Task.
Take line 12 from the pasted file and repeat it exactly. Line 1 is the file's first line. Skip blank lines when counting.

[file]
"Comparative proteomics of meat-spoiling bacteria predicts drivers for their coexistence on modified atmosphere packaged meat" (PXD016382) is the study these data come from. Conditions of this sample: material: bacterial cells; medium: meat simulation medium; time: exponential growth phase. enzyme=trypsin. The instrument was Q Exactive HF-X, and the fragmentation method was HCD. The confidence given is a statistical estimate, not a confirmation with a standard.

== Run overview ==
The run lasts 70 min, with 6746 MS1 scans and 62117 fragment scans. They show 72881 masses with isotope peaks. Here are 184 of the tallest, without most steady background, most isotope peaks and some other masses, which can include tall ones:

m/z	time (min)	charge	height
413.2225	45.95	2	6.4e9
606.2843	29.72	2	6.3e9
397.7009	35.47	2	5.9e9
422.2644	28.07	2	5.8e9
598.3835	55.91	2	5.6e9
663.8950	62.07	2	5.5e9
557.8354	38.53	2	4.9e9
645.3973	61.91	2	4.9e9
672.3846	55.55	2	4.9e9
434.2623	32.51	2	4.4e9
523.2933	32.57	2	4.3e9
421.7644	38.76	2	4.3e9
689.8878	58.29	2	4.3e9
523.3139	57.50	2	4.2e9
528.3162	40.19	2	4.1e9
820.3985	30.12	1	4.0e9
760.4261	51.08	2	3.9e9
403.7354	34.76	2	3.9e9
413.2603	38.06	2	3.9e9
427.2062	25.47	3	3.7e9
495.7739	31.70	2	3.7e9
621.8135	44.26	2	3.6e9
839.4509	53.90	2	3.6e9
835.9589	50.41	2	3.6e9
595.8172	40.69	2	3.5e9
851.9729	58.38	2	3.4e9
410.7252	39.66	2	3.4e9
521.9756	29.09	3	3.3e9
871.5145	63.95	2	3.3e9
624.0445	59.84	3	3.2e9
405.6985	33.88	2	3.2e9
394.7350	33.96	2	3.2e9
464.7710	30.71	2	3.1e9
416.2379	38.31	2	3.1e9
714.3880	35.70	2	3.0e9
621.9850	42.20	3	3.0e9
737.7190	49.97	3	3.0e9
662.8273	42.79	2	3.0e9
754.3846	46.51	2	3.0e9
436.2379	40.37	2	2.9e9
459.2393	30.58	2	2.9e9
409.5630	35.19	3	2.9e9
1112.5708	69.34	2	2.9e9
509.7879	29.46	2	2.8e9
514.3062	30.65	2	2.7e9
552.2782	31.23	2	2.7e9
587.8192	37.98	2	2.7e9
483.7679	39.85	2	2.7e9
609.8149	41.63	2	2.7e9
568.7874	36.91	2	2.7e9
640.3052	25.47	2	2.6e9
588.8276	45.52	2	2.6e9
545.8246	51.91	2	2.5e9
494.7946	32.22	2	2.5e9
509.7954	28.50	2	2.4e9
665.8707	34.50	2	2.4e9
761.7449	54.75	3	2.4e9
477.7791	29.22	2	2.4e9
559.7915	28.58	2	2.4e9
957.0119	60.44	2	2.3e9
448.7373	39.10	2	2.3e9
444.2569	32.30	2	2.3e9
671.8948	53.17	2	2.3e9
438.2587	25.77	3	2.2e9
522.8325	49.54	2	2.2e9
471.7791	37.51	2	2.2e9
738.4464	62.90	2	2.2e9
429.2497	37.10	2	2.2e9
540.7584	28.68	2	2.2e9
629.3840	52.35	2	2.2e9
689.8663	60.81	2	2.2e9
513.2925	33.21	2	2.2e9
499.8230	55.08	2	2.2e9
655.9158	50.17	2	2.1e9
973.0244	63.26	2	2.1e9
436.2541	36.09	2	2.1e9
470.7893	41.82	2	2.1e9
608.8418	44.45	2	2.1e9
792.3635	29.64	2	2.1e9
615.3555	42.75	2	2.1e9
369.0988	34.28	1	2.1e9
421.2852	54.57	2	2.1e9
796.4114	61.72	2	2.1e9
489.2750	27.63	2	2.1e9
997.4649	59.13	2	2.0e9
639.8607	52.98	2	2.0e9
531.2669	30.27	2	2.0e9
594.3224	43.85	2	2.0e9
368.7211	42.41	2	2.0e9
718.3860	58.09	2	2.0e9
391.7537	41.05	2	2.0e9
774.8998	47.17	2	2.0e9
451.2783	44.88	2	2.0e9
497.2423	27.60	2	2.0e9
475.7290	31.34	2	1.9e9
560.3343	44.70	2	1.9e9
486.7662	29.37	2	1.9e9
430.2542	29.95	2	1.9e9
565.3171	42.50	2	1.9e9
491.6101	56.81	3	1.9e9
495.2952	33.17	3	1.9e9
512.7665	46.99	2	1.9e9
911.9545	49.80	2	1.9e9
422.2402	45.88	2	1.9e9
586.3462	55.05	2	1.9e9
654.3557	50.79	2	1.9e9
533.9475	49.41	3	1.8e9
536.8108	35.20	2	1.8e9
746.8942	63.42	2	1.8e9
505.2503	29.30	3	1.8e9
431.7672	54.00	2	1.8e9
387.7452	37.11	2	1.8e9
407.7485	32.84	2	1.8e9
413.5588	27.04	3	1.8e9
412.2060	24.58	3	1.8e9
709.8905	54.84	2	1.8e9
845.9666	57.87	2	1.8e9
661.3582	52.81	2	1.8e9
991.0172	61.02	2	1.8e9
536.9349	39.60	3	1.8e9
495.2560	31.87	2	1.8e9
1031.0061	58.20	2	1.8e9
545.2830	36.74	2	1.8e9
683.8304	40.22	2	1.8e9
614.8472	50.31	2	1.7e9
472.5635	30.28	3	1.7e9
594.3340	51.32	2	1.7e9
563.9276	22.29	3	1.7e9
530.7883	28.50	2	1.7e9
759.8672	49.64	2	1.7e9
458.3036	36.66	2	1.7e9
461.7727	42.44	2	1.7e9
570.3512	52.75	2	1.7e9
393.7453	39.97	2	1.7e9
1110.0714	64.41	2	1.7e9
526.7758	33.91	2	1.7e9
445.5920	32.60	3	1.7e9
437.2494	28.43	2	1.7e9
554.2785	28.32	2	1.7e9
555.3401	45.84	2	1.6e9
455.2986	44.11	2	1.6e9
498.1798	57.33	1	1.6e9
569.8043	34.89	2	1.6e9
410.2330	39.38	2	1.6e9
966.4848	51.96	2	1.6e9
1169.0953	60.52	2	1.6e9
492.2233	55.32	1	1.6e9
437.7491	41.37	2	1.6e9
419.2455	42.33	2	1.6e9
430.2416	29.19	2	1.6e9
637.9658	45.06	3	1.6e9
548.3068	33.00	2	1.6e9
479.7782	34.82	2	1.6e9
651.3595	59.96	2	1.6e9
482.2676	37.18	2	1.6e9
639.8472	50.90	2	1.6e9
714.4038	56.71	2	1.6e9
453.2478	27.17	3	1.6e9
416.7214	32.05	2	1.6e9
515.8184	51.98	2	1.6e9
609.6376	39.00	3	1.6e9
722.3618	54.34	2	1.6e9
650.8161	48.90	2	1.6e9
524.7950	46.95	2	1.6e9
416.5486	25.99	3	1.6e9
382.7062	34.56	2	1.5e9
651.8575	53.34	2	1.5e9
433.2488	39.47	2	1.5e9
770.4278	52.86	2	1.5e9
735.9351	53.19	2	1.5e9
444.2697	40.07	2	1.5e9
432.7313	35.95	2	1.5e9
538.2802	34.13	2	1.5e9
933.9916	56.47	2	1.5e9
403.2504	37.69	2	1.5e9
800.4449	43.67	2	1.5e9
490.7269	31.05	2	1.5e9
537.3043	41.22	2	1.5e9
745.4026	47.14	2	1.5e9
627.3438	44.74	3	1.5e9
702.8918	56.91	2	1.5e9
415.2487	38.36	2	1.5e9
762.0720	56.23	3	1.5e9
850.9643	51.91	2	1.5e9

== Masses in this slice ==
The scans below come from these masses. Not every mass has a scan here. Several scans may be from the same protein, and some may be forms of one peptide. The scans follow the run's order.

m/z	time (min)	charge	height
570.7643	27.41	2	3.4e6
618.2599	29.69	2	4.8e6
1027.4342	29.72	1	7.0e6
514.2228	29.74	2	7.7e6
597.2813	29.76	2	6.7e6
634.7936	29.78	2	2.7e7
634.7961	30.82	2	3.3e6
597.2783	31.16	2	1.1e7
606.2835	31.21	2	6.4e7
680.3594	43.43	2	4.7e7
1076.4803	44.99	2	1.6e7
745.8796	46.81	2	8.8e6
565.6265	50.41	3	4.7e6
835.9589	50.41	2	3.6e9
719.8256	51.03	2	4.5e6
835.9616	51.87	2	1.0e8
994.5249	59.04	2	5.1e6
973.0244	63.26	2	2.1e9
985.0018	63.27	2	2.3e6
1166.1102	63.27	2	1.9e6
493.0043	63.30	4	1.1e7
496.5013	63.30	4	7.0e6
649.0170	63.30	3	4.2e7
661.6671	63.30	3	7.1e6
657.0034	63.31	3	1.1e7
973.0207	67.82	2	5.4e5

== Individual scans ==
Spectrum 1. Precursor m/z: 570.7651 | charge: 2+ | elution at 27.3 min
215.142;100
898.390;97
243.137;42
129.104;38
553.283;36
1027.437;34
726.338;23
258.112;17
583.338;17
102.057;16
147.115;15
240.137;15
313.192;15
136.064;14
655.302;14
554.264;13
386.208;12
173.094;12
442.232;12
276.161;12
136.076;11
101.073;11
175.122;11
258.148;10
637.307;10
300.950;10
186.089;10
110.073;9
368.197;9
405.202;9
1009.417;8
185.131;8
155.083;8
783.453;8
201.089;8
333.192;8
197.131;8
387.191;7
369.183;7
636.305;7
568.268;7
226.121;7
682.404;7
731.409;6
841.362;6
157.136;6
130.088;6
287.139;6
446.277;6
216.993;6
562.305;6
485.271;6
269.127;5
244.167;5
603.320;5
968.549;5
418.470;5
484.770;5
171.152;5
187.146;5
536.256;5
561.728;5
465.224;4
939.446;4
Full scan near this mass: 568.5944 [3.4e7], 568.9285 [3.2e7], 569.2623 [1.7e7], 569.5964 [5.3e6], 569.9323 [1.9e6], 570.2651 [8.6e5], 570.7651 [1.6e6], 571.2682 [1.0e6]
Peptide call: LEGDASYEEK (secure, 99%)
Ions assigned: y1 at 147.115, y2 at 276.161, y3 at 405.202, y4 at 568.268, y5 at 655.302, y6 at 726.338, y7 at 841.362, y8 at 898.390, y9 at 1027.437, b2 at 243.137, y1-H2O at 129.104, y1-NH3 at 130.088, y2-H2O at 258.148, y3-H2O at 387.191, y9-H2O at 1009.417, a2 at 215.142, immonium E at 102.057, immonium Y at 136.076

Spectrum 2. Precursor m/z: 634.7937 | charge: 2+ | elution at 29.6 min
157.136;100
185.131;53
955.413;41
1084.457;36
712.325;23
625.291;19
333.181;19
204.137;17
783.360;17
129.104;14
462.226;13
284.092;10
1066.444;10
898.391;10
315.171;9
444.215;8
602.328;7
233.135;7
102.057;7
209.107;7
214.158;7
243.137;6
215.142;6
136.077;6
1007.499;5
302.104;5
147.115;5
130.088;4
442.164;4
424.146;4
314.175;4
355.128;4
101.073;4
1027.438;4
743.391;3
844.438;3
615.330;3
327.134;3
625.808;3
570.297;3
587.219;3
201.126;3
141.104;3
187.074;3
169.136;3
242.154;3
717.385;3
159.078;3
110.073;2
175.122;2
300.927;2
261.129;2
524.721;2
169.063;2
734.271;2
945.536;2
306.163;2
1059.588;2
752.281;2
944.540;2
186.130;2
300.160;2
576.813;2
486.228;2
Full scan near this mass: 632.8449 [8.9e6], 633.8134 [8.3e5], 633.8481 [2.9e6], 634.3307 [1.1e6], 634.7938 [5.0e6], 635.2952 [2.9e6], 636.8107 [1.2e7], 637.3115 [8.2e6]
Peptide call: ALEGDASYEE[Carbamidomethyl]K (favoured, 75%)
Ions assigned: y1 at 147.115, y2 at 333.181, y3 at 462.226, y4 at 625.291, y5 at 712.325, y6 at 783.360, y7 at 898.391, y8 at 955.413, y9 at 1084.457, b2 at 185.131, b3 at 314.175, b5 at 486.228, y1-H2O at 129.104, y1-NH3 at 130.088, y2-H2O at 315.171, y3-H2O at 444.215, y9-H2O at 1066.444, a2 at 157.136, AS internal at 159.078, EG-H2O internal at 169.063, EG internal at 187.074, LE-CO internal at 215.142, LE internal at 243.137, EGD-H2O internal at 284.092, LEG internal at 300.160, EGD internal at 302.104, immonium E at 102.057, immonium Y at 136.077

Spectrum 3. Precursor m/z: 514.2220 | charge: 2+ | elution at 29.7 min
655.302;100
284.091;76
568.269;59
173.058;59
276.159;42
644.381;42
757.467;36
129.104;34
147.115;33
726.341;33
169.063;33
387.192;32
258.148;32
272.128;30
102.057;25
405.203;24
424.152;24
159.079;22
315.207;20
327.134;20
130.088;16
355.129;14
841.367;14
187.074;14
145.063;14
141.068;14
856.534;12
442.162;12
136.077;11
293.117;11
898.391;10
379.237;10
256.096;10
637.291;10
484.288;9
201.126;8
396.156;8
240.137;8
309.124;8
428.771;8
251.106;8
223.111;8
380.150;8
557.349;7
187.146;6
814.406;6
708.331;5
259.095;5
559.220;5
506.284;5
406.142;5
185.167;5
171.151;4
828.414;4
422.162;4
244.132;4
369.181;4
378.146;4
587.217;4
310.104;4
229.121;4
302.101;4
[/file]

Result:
645.3973	61.91	2	4.9e9